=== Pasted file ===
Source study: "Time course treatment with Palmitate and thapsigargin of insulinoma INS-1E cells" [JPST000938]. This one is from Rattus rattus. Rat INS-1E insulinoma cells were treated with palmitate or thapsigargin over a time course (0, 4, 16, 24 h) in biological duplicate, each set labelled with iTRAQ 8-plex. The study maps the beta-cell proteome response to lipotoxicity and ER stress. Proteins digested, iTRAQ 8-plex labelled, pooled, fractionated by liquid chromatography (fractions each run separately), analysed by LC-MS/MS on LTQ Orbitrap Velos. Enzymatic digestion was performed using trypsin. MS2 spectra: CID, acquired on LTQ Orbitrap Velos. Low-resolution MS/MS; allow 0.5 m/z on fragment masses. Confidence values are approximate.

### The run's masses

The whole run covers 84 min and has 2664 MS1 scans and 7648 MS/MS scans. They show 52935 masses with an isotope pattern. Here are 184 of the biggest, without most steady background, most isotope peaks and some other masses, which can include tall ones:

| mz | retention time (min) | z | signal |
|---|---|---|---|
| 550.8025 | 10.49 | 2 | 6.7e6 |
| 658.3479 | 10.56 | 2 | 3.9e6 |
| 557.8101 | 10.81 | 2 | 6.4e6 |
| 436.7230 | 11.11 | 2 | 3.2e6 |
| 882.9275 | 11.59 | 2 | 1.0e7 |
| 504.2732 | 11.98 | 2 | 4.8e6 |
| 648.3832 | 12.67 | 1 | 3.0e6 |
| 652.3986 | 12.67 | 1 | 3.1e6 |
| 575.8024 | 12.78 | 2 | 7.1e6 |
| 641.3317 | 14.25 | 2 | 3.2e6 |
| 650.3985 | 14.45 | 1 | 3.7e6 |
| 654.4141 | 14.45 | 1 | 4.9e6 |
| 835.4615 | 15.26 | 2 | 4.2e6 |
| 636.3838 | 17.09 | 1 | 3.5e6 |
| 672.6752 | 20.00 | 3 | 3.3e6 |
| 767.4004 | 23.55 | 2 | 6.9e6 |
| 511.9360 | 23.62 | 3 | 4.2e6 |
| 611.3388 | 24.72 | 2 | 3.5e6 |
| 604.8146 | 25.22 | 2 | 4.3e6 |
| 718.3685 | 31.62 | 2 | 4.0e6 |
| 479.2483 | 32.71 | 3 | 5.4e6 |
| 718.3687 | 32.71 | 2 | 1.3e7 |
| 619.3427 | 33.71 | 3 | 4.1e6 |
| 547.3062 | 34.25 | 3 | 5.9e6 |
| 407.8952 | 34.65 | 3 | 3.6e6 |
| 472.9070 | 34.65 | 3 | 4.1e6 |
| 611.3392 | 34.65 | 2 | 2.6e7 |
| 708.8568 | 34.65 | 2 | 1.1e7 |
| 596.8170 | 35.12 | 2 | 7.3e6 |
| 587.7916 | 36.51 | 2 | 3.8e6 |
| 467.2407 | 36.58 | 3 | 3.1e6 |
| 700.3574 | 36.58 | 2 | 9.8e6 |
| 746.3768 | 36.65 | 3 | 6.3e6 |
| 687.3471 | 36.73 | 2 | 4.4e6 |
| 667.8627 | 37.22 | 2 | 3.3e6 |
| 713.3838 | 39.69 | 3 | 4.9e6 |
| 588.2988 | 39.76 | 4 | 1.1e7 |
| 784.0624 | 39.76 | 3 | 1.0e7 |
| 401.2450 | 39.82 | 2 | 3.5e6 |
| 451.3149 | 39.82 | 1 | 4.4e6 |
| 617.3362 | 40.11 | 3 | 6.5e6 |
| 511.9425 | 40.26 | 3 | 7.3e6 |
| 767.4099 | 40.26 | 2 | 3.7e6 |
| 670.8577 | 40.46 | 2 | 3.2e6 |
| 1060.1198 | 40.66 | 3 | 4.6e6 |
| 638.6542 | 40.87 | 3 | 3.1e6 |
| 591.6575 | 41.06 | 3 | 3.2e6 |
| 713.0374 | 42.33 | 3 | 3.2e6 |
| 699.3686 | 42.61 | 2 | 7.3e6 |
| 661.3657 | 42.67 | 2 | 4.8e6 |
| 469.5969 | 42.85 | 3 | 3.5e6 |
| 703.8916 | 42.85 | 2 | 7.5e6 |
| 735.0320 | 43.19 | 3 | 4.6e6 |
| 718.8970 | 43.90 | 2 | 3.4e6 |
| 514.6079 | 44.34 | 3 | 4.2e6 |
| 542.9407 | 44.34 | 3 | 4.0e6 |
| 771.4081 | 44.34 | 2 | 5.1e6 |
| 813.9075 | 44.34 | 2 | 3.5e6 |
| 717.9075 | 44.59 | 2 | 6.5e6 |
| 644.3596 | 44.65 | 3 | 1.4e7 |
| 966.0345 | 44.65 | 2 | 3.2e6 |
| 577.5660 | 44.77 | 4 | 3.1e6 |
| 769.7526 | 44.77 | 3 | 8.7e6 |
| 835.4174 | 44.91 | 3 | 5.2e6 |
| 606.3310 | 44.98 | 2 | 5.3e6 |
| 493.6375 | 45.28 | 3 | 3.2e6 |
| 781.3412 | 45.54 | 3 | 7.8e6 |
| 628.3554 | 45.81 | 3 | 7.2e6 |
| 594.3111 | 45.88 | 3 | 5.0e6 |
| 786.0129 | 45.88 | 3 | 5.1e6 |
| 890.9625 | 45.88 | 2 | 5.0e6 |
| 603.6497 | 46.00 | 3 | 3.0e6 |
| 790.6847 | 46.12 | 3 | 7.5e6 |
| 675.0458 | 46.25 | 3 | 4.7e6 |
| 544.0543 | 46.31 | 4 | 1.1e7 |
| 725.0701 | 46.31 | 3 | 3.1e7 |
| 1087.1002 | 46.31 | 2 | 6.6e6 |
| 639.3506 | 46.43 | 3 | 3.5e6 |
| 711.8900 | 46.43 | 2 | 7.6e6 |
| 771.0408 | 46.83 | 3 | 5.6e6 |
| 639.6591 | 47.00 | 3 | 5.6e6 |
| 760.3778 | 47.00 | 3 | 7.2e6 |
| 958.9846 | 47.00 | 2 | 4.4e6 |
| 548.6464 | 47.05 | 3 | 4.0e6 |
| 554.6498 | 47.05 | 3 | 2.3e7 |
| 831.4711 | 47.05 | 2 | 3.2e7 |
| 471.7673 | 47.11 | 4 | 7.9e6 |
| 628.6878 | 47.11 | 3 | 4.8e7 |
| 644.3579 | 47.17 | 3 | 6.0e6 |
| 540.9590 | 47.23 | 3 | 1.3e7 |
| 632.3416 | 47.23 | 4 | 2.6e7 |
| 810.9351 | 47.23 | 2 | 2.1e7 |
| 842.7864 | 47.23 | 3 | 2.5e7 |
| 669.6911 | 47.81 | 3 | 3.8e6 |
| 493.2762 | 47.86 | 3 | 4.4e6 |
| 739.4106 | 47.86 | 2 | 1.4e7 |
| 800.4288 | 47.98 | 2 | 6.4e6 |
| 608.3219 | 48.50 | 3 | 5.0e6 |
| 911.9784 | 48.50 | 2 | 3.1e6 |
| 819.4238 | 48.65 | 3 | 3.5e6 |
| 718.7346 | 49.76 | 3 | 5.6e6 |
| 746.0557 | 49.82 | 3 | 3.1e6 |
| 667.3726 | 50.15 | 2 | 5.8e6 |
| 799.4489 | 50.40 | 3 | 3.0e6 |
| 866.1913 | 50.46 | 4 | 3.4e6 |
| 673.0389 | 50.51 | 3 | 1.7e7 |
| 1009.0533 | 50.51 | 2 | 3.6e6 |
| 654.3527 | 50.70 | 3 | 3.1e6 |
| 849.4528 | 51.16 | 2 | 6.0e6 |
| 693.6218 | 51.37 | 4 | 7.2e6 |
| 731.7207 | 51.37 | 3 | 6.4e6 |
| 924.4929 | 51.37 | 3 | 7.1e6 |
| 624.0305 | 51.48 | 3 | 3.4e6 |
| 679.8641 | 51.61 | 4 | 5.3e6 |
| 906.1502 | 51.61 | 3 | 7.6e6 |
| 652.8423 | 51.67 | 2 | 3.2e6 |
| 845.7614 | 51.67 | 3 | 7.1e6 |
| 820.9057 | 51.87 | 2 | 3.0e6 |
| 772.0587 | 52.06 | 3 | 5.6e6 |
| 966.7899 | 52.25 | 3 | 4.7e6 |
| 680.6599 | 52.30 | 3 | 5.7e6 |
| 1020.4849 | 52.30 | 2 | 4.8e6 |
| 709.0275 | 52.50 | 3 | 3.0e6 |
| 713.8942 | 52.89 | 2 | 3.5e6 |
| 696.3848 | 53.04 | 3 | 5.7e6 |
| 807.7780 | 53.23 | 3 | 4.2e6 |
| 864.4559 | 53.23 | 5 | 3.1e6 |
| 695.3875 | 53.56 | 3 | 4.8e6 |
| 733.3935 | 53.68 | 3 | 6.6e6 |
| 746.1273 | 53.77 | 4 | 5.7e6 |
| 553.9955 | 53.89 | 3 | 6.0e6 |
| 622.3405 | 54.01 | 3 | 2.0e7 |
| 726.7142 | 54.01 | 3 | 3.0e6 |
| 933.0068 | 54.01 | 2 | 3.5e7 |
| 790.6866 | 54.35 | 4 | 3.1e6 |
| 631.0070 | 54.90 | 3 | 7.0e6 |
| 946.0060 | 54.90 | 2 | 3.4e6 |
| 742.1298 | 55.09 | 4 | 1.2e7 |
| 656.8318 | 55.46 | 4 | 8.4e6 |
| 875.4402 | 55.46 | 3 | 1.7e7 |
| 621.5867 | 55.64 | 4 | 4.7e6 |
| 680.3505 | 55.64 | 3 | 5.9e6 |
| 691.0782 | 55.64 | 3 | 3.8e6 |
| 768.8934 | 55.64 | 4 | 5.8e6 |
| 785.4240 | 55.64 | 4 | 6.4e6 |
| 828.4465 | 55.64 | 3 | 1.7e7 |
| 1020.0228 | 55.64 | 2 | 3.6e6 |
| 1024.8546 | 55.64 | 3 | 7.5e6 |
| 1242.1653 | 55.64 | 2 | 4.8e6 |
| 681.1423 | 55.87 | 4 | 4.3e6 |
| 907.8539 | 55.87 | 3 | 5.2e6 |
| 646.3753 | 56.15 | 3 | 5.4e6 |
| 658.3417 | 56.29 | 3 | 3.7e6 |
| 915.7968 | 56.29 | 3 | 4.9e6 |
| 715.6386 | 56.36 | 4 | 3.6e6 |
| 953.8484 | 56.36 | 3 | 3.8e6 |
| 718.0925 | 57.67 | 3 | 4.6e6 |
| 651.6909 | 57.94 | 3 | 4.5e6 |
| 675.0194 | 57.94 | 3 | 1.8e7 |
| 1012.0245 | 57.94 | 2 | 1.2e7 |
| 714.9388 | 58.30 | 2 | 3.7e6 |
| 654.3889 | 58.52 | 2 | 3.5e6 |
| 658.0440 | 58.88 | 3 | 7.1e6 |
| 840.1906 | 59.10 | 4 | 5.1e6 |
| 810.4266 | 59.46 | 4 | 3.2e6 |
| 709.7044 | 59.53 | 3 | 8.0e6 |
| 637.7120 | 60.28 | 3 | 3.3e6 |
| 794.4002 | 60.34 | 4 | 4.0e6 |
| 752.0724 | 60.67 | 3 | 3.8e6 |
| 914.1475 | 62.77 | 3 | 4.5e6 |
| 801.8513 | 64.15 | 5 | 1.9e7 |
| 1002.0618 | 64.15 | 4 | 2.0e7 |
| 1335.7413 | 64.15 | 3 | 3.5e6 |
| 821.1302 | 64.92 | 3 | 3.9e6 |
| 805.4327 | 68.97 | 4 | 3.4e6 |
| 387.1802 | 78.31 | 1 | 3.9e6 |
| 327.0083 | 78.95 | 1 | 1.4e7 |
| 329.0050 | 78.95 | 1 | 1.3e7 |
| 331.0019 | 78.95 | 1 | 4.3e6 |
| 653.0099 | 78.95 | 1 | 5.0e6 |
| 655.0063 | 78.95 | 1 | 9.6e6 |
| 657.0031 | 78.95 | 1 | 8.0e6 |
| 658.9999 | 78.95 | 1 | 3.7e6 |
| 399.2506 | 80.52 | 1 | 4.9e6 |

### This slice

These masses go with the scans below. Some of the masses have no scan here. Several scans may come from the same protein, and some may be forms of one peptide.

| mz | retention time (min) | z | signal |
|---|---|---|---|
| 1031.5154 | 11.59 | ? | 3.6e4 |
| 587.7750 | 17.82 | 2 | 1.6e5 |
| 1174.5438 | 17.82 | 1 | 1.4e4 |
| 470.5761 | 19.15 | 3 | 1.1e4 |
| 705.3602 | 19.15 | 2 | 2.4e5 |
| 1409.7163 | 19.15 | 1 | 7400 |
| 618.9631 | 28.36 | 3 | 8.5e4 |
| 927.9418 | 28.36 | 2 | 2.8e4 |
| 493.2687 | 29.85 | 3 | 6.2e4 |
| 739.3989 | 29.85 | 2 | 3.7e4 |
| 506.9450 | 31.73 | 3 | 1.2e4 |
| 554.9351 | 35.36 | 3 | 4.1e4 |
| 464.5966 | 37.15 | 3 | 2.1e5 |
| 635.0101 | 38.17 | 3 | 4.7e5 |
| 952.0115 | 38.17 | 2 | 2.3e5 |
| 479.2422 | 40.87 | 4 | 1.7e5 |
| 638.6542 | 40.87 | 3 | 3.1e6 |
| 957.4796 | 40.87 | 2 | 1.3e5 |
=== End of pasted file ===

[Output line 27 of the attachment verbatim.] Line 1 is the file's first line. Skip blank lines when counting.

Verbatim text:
| 718.3687 | 32.71 | 2 | 1.3e7 |